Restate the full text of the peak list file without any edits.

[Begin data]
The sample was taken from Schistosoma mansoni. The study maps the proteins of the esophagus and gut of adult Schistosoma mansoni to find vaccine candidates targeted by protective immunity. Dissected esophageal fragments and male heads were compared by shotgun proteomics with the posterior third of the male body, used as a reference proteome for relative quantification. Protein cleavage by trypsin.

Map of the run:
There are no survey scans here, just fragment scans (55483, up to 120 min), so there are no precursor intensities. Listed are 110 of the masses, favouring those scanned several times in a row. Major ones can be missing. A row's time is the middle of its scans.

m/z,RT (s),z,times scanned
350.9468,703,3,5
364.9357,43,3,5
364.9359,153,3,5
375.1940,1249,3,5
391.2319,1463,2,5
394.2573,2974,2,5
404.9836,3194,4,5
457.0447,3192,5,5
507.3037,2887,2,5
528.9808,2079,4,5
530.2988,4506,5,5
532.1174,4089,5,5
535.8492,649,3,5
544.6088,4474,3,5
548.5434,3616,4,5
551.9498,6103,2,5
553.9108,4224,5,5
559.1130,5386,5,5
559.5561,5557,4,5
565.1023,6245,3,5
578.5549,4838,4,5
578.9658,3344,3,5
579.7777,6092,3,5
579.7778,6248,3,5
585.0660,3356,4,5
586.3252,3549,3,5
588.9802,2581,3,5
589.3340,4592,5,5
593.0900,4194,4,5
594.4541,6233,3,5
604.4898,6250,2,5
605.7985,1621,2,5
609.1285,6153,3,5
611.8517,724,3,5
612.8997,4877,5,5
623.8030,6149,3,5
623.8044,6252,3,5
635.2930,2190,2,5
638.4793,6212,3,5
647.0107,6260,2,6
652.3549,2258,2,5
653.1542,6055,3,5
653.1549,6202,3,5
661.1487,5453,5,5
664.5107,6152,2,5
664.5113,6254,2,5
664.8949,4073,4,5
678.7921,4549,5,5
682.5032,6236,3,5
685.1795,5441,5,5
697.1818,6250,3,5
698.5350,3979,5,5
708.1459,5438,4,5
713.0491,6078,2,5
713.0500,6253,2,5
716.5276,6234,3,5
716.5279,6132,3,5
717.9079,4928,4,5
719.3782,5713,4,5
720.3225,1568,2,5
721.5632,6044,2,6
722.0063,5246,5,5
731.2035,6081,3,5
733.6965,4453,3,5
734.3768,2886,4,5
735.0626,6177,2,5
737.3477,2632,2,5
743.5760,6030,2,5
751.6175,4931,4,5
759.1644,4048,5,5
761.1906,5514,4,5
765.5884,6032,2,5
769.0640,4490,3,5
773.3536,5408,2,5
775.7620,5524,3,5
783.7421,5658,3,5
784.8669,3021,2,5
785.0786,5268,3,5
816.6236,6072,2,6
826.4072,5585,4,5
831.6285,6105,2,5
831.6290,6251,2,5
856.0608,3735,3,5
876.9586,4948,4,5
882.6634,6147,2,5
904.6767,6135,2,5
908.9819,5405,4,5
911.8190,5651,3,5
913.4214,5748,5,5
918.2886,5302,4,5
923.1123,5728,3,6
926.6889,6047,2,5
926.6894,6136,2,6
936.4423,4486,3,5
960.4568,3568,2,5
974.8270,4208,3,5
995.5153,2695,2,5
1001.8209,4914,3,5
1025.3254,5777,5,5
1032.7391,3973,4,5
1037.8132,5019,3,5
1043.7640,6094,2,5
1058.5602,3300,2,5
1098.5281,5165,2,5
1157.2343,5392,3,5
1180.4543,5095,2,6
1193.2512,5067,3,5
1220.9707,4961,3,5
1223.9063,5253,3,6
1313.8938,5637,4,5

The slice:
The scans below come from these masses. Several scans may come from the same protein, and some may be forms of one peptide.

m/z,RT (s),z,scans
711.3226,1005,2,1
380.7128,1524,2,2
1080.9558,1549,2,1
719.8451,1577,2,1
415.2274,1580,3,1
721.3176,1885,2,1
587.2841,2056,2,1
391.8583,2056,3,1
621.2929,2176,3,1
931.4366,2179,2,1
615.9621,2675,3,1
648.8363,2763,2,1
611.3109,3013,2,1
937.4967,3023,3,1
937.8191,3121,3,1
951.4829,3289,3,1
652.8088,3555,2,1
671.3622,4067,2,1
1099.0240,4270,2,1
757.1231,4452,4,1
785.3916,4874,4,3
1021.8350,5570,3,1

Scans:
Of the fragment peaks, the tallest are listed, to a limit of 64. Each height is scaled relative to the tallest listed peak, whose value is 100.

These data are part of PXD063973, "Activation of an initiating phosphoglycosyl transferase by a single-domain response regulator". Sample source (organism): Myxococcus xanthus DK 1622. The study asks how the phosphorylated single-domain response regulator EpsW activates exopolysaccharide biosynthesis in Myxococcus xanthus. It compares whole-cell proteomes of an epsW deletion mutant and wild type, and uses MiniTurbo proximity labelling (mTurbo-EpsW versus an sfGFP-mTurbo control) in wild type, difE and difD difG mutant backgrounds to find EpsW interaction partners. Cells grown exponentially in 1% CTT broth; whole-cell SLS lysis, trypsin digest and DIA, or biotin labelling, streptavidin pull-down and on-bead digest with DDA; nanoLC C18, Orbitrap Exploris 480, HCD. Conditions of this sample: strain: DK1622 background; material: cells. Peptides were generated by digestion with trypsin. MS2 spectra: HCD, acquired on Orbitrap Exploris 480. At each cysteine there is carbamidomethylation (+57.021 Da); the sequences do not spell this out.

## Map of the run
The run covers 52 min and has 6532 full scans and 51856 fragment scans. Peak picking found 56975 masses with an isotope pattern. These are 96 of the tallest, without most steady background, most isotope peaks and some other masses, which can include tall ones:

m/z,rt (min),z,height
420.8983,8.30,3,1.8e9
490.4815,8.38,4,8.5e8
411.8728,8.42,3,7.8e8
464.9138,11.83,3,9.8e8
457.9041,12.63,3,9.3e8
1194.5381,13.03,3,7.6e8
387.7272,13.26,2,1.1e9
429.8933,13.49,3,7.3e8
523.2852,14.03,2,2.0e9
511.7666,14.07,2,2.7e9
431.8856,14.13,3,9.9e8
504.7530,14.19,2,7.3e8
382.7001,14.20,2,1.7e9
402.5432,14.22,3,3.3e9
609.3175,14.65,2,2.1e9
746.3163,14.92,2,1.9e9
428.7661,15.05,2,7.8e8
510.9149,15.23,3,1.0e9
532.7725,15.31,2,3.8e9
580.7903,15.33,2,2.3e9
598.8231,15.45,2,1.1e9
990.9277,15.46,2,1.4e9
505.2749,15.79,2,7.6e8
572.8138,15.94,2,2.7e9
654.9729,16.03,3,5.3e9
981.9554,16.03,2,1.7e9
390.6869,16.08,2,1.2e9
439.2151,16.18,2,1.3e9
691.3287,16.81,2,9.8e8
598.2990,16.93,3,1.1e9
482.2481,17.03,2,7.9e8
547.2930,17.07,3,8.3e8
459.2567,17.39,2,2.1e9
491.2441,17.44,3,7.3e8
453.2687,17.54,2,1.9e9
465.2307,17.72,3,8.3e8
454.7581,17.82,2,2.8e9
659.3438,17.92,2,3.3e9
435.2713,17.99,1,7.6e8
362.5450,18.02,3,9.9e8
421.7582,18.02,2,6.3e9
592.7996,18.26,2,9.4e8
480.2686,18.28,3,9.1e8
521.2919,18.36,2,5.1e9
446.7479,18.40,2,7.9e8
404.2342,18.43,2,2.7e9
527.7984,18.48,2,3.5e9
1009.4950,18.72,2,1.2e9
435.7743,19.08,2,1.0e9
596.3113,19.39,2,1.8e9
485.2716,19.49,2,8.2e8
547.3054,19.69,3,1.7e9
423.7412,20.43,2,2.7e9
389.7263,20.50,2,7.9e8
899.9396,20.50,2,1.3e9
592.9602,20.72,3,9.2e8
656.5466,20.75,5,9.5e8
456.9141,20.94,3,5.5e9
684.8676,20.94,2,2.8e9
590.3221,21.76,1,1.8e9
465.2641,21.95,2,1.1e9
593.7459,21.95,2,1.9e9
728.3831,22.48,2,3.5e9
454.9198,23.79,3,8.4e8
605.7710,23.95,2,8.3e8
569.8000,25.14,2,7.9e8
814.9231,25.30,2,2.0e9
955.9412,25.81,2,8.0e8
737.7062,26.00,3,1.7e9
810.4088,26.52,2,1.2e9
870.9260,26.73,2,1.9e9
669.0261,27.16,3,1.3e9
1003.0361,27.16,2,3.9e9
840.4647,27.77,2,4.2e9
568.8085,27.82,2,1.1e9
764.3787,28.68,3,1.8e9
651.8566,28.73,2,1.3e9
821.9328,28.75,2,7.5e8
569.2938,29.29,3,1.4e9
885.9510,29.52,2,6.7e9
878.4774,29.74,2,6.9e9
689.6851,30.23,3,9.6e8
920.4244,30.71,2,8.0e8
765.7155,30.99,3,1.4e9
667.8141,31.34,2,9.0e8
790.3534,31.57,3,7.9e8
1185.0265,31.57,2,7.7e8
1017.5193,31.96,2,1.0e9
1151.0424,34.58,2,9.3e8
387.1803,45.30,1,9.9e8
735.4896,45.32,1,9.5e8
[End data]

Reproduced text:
The sample was taken from Schistosoma mansoni. The study maps the proteins of the esophagus and gut of adult Schistosoma mansoni to find vaccine candidates targeted by protective immunity. Dissected esophageal fragments and male heads were compared by shotgun proteomics with the posterior third of the male body, used as a reference proteome for relative quantification. Protein cleavage by trypsin.

Map of the run:
There are no survey scans here, just fragment scans (55483, up to 120 min), so there are no precursor intensities. Listed are 110 of the masses, favouring those scanned several times in a row. Major ones can be missing. A row's time is the middle of its scans.

m/z,RT (s),z,times scanned
350.9468,703,3,5
364.9357,43,3,5
364.9359,153,3,5
375.1940,1249,3,5
391.2319,1463,2,5
394.2573,2974,2,5
404.9836,3194,4,5
457.0447,3192,5,5
507.3037,2887,2,5
528.9808,2079,4,5
530.2988,4506,5,5
532.1174,4089,5,5
535.8492,649,3,5
544.6088,4474,3,5
548.5434,3616,4,5
551.9498,6103,2,5
553.9108,4224,5,5
559.1130,5386,5,5
559.5561,5557,4,5
565.1023,6245,3,5
578.5549,4838,4,5
578.9658,3344,3,5
579.7777,6092,3,5
579.7778,6248,3,5
585.0660,3356,4,5
586.3252,3549,3,5
588.9802,2581,3,5
589.3340,4592,5,5
593.0900,4194,4,5
594.4541,6233,3,5
604.4898,6250,2,5
605.7985,1621,2,5
609.1285,6153,3,5
611.8517,724,3,5
612.8997,4877,5,5
623.8030,6149,3,5
623.8044,6252,3,5
635.2930,2190,2,5
638.4793,6212,3,5
647.0107,6260,2,6
652.3549,2258,2,5
653.1542,6055,3,5
653.1549,6202,3,5
661.1487,5453,5,5
664.5107,6152,2,5
664.5113,6254,2,5
664.8949,4073,4,5
678.7921,4549,5,5
682.5032,6236,3,5
685.1795,5441,5,5
697.1818,6250,3,5
698.5350,3979,5,5
708.1459,5438,4,5
713.0491,6078,2,5
713.0500,6253,2,5
716.5276,6234,3,5
716.5279,6132,3,5
717.9079,4928,4,5
719.3782,5713,4,5
720.3225,1568,2,5
721.5632,6044,2,6
722.0063,5246,5,5
731.2035,6081,3,5
733.6965,4453,3,5
734.3768,2886,4,5
735.0626,6177,2,5
737.3477,2632,2,5
743.5760,6030,2,5
751.6175,4931,4,5
759.1644,4048,5,5
761.1906,5514,4,5
765.5884,6032,2,5
769.0640,4490,3,5
773.3536,5408,2,5
775.7620,5524,3,5
783.7421,5658,3,5
784.8669,3021,2,5
785.0786,5268,3,5
816.6236,6072,2,6
826.4072,5585,4,5
831.6285,6105,2,5
831.6290,6251,2,5
856.0608,3735,3,5
876.9586,4948,4,5
882.6634,6147,2,5
904.6767,6135,2,5
908.9819,5405,4,5
911.8190,5651,3,5
913.4214,5748,5,5
918.2886,5302,4,5
923.1123,5728,3,6
926.6889,6047,2,5
926.6894,6136,2,6
936.4423,4486,3,5
960.4568,3568,2,5
974.8270,4208,3,5
995.5153,2695,2,5
1001.8209,4914,3,5
1025.3254,5777,5,5
1032.7391,3973,4,5
1037.8132,5019,3,5
1043.7640,6094,2,5
1058.5602,3300,2,5
1098.5281,5165,2,5
1157.2343,5392,3,5
1180.4543,5095,2,6
1193.2512,5067,3,5
1220.9707,4961,3,5
1223.9063,5253,3,6
1313.8938,5637,4,5

The slice:
The scans below come from these masses. Several scans may come from the same protein, and some may be forms of one peptide.

m/z,RT (s),z,scans
711.3226,1005,2,1
380.7128,1524,2,2
1080.9558,1549,2,1
719.8451,1577,2,1
415.2274,1580,3,1
721.3176,1885,2,1
587.2841,2056,2,1
391.8583,2056,3,1
621.2929,2176,3,1
931.4366,2179,2,1
615.9621,2675,3,1
648.8363,2763,2,1
611.3109,3013,2,1
937.4967,3023,3,1
937.8191,3121,3,1
951.4829,3289,3,1
652.8088,3555,2,1
671.3622,4067,2,1
1099.0240,4270,2,1
757.1231,4452,4,1
785.3916,4874,4,3
1021.8350,5570,3,1

Scans:
Of the fragment peaks, the tallest are listed, to a limit of 64. Each height is scaled relative to the tallest listed peak, whose value is 100.

These data are part of PXD063973, "Activation of an initiating phosphoglycosyl transferase by a single-domain response regulator". Sample source (organism): Myxococcus xanthus DK 1622. The study asks how the phosphorylated single-domain response regulator EpsW activates exopolysaccharide biosynthesis in Myxococcus xanthus. It compares whole-cell proteomes of an epsW deletion mutant and wild type, and uses MiniTurbo proximity labelling (mTurbo-EpsW versus an sfGFP-mTurbo control) in wild type, difE and difD difG mutant backgrounds to find EpsW interaction partners. Cells grown exponentially in 1% CTT broth; whole-cell SLS lysis, trypsin digest and DIA, or biotin labelling, streptavidin pull-down and on-bead digest with DDA; nanoLC C18, Orbitrap Exploris 480, HCD. Conditions of this sample: strain: DK1622 background; material: cells. Peptides were generated by digestion with trypsin. MS2 spectra: HCD, acquired on Orbitrap Exploris 480. At each cysteine there is carbamidomethylation (+57.021 Da); the sequences do not spell this out.

## Map of the run
The run covers 52 min and has 6532 full scans and 51856 fragment scans. Peak picking found 56975 masses with an isotope pattern. These are 96 of the tallest, without most steady background, most isotope peaks and some other masses, which can include tall ones:

m/z,rt (min),z,height
420.8983,8.30,3,1.8e9
490.4815,8.38,4,8.5e8
411.8728,8.42,3,7.8e8
464.9138,11.83,3,9.8e8
457.9041,12.63,3,9.3e8
1194.5381,13.03,3,7.6e8
387.7272,13.26,2,1.1e9
429.8933,13.49,3,7.3e8
523.2852,14.03,2,2.0e9
511.7666,14.07,2,2.7e9
431.8856,14.13,3,9.9e8
504.7530,14.19,2,7.3e8
382.7001,14.20,2,1.7e9
402.5432,14.22,3,3.3e9
609.3175,14.65,2,2.1e9
746.3163,14.92,2,1.9e9
428.7661,15.05,2,7.8e8
510.9149,15.23,3,1.0e9
532.7725,15.31,2,3.8e9
580.7903,15.33,2,2.3e9
598.8231,15.45,2,1.1e9
990.9277,15.46,2,1.4e9
505.2749,15.79,2,7.6e8
572.8138,15.94,2,2.7e9
654.9729,16.03,3,5.3e9
981.9554,16.03,2,1.7e9
390.6869,16.08,2,1.2e9
439.2151,16.18,2,1.3e9
691.3287,16.81,2,9.8e8
598.2990,16.93,3,1.1e9
482.2481,17.03,2,7.9e8
547.2930,17.07,3,8.3e8
459.2567,17.39,2,2.1e9
491.2441,17.44,3,7.3e8
453.2687,17.54,2,1.9e9
465.2307,17.72,3,8.3e8
454.7581,17.82,2,2.8e9
659.3438,17.92,2,3.3e9
435.2713,17.99,1,7.6e8
362.5450,18.02,3,9.9e8
421.7582,18.02,2,6.3e9
592.7996,18.26,2,9.4e8
480.2686,18.28,3,9.1e8
521.2919,18.36,2,5.1e9
446.7479,18.40,2,7.9e8
404.2342,18.43,2,2.7e9
527.7984,18.48,2,3.5e9
1009.4950,18.72,2,1.2e9
435.7743,19.08,2,1.0e9
596.3113,19.39,2,1.8e9
485.2716,19.49,2,8.2e8
547.3054,19.69,3,1.7e9
423.7412,20.43,2,2.7e9
389.7263,20.50,2,7.9e8
899.9396,20.50,2,1.3e9
592.9602,20.72,3,9.2e8
656.5466,20.75,5,9.5e8
456.9141,20.94,3,5.5e9
684.8676,20.94,2,2.8e9
590.3221,21.76,1,1.8e9
465.2641,21.95,2,1.1e9
593.7459,21.95,2,1.9e9
728.3831,22.48,2,3.5e9
454.9198,23.79,3,8.4e8
605.7710,23.95,2,8.3e8
569.8000,25.14,2,7.9e8
814.9231,25.30,2,2.0e9
955.9412,25.81,2,8.0e8
737.7062,26.00,3,1.7e9
810.4088,26.52,2,1.2e9
870.9260,26.73,2,1.9e9
669.0261,27.16,3,1.3e9
1003.0361,27.16,2,3.9e9
840.4647,27.77,2,4.2e9
568.8085,27.82,2,1.1e9
764.3787,28.68,3,1.8e9
651.8566,28.73,2,1.3e9
821.9328,28.75,2,7.5e8
569.2938,29.29,3,1.4e9
885.9510,29.52,2,6.7e9
878.4774,29.74,2,6.9e9
689.6851,30.23,3,9.6e8
920.4244,30.71,2,8.0e8
765.7155,30.99,3,1.4e9
667.8141,31.34,2,9.0e8
790.3534,31.57,3,7.9e8
1185.0265,31.57,2,7.7e8
1017.5193,31.96,2,1.0e9
1151.0424,34.58,2,9.3e8
387.1803,45.30,1,9.9e8
735.4896,45.32,1,9.5e8